Anyway, if your GPS has a standard serial connector you need to set up a level converter. The MAX 232 is my favorite, look at the MAXSerial version of the Freeduino for an example circuit, or just google MAX232 for a sample circuit.

-j

Okay, kg4wsv, so you got me to thinking, I should be able to measure the voltage of the tx line. Easy enough...multimeter in hand...-5V?...what? It couldn't be. No way. Could it be the pinout that I have been using has been wrong? Swap GND & RX. VIOLA!!!

Solved! But still irritating that I needed to second guess pinouts on the internet...what that couldn't possibly be wrong!!!!

Not to make light of the info you sent my way...all good. What sort of equipment uses higher signal levels? Or rather why would I, hypothetically, want higher levels.

Thanks
MHR

RS232C uses the larger voltage swing. You'd want to use them for compatibility, and for longer runs (IIRC, RS232C can run 1500, that's fifteen hundred, feet at 9600 baud).

IIRC, another RS232 spec (or maybe a common abuse of the spec) uses 0V and -5V. The levels are inverted from TTL. Somehow this seems to be compatible with lots of RS232 ports. I want to say the Garmin GPS18 series do this, but I could be remembering wrong.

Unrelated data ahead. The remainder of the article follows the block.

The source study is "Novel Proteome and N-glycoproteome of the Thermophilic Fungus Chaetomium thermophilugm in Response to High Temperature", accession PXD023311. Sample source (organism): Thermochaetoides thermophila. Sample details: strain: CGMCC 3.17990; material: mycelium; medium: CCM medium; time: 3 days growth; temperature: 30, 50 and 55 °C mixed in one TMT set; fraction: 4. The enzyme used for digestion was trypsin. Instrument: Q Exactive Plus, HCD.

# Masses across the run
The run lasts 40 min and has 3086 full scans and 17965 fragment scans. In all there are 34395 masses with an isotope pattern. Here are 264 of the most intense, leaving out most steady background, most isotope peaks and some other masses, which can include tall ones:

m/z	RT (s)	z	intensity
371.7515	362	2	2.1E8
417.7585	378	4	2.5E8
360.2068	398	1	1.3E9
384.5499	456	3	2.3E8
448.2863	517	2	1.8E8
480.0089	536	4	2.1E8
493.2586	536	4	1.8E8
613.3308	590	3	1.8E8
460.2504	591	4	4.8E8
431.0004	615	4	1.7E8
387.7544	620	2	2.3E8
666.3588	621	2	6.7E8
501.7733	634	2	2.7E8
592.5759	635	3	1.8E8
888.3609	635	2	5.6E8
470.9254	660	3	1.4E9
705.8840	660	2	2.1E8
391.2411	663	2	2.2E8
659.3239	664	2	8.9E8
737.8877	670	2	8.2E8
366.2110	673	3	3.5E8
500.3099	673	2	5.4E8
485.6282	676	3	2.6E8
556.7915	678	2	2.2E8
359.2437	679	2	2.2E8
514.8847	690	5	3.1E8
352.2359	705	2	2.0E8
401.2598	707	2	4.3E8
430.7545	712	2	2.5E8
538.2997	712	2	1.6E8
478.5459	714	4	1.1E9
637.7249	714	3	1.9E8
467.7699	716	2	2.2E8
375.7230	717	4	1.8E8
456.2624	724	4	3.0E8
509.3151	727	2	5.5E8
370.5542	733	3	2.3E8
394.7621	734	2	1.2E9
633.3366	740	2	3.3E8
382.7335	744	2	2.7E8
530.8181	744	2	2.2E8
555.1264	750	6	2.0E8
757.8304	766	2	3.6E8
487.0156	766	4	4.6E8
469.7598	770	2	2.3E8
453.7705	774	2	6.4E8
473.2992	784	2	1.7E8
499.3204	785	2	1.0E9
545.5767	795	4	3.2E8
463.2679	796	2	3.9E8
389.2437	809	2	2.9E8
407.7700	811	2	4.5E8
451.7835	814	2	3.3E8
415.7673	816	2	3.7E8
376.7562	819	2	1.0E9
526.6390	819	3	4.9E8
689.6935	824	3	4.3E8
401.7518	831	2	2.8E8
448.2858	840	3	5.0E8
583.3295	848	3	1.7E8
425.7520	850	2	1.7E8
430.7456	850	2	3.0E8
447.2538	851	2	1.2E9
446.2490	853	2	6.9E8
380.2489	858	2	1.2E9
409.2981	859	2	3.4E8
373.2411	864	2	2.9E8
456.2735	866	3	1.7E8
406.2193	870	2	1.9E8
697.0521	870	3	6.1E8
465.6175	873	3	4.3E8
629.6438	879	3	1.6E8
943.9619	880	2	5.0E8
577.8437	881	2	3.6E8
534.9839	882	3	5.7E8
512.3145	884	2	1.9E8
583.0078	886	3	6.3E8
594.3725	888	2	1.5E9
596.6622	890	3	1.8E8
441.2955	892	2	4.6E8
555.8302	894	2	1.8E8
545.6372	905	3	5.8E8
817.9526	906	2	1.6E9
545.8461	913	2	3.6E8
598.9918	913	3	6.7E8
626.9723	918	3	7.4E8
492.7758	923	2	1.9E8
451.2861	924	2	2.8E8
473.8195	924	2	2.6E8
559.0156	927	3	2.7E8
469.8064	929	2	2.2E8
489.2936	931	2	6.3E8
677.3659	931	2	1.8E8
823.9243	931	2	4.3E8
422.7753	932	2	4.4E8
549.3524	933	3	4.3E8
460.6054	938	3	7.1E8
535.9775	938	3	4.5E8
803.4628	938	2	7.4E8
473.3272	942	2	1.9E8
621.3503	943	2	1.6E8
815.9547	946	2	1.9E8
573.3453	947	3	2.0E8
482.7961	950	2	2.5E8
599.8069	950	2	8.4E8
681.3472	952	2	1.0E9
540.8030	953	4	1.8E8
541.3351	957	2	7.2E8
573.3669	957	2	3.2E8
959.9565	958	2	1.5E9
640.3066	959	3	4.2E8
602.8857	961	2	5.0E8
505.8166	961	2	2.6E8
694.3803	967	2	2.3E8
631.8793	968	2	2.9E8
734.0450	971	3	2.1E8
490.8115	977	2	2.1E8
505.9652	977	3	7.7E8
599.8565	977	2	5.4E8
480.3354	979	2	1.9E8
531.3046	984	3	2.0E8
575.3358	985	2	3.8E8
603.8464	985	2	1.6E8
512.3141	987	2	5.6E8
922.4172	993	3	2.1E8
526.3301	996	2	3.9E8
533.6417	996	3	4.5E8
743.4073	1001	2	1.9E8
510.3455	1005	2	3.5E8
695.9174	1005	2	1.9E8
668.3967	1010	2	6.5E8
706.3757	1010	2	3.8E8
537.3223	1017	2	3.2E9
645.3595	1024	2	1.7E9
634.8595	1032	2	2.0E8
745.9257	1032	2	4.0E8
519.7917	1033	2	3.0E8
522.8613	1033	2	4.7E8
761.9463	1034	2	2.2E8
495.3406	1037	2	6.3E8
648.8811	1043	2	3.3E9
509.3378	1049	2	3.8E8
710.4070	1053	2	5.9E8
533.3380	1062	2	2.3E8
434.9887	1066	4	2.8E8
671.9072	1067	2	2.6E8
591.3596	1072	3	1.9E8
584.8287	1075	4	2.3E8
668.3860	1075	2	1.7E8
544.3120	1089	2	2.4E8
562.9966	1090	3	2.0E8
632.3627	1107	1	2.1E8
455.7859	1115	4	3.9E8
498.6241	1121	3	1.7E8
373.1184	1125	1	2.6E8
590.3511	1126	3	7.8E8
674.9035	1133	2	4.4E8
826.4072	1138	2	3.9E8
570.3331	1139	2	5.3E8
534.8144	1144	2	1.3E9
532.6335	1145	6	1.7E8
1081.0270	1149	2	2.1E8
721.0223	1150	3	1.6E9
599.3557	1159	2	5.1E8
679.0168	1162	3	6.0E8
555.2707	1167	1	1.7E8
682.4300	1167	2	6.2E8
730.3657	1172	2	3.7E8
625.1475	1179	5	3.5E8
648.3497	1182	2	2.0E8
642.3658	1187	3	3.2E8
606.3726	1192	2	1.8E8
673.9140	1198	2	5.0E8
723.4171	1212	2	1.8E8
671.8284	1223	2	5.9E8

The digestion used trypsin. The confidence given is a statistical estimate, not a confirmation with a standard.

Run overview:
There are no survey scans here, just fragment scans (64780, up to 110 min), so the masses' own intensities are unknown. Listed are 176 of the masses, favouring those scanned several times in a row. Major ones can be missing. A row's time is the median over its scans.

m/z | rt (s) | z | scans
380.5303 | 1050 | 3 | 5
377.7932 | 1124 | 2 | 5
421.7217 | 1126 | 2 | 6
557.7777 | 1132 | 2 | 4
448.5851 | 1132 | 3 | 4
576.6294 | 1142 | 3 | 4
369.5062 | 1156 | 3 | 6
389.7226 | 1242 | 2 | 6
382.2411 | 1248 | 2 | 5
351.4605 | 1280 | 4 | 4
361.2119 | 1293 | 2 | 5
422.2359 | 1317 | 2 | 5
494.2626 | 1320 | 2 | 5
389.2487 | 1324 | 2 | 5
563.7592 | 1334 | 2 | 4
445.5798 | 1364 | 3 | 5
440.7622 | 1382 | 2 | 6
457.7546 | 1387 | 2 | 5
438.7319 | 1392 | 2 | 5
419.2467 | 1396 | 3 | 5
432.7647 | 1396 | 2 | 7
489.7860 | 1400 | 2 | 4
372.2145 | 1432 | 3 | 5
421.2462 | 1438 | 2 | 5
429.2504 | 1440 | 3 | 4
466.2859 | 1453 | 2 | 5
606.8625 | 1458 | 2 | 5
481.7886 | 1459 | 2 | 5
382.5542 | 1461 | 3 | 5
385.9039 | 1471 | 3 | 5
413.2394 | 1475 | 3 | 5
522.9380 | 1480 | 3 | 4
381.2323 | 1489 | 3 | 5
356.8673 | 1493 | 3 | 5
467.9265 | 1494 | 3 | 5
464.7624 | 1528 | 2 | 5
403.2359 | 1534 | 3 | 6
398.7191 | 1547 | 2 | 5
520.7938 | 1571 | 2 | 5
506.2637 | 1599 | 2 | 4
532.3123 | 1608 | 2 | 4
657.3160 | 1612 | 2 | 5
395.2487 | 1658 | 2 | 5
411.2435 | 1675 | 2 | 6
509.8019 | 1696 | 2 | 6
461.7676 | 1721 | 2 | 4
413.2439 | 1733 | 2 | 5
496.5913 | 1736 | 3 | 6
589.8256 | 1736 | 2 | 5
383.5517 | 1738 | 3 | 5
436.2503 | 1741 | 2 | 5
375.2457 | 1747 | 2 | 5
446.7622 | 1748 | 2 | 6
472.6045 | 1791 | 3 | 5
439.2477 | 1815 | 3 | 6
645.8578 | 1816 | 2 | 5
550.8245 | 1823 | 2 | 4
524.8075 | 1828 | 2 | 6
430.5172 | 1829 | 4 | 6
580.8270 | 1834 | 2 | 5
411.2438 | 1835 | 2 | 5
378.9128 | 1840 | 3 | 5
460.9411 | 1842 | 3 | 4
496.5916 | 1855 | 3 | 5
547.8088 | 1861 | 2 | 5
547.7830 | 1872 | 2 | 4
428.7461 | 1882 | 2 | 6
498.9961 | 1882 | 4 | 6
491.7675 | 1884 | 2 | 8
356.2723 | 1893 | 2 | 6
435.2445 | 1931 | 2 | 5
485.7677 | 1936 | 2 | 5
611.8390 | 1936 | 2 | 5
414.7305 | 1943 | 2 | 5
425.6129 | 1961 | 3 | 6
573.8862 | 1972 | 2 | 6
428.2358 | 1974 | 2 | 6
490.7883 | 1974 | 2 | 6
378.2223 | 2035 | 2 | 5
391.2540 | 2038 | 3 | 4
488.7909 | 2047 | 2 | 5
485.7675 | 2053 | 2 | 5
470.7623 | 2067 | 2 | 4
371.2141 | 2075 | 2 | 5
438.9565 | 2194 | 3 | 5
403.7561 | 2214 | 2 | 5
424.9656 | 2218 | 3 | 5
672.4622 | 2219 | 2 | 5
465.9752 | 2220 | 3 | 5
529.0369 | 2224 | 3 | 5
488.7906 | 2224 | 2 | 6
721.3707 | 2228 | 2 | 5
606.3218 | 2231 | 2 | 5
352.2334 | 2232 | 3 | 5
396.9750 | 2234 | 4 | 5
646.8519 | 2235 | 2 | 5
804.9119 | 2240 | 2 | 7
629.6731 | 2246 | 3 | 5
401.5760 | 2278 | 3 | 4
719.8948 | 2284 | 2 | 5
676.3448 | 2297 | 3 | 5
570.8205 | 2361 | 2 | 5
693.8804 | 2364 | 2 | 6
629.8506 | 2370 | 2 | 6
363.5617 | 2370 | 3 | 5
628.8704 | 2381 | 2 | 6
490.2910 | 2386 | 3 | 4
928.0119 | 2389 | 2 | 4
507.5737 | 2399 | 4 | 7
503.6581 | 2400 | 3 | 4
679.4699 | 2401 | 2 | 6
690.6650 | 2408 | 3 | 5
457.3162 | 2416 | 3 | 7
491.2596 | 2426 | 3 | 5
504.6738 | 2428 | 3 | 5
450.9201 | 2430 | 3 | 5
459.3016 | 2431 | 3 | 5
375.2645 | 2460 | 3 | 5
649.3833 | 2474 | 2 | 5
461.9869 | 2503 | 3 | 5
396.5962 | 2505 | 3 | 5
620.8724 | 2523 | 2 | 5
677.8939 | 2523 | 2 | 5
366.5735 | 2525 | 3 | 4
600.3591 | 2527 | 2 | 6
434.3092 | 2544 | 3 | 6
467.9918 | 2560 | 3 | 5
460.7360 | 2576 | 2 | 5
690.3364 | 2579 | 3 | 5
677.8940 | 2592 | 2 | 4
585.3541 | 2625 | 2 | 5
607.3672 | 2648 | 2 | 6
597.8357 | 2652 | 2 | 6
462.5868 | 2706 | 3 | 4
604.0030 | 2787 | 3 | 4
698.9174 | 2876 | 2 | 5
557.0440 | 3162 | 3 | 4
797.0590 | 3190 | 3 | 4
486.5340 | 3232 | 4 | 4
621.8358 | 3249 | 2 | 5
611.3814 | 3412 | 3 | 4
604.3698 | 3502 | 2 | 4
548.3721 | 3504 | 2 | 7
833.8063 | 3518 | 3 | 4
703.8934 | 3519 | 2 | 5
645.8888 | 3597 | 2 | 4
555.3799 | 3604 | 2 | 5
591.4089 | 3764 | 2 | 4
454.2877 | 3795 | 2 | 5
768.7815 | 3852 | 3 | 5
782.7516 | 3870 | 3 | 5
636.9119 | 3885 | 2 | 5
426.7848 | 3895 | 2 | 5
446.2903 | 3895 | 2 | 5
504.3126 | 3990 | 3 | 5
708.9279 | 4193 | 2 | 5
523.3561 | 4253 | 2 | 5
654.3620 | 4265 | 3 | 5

I find it extremely weird that you could hook it up directly and have it work.

Doh! I think I see what's happening now. Your device is probably using the 0V, -5V voltages. When you hooked it up correctly, RX on the Arduino saw 0V and -5V (i.e. always a logic low). By switching TX and GND, you effectively inverted the signal.

I'll bet if you ever managed to get a common ground between the two (e.g. run them both off the same power supply), it would stop working with the switched lines.

-j

Why the heck does it work flawlessly through hyperterminal if it is an inverted signal? Shouldnt I be seeing the same effects there?

Why the heck does it work flawlessly through hyperterminal if it is an inverted signal?

It's not inverted, it's an RS232 signal instead of a TTL signal. Your computer has the equivalent of a MAX232 built in.

Let me back up another step - which arduino are you using, and how is it connected to the GPS?

-j

Thanks for your help/incite. I appreciate it a lot.

Arduino Diecimilia USB - bought a week ago from S.F.

DB9 Pinout for GPS:
2/TX
3/RX
5/GND

Traditionally, I have GPS pin 2 connected to pin 0 on the Arduino, and GPS pin 5 to Arduino GND. this is the way that does not work.
When it is working I have GPS pin 2 connected to Arduino GND, and GPS pin 5 connected to Arduino pin 0.

OK, I'm sticking with my story - it's the -5V/0V RS232 signal, and it's effectively inverted by hooking it up backwards.

If you want to make it work "right" (e.g. you think you may want the Arduino to talk to the GPS to plot waypoints or something), hook it up through a MAX232.

-j

Thats cool. I will look closer at a MAX232, or possibly a different GOS reciever. This handheld hookup isnt exactly practical with the long wires and all.

Thanks again kg4wsv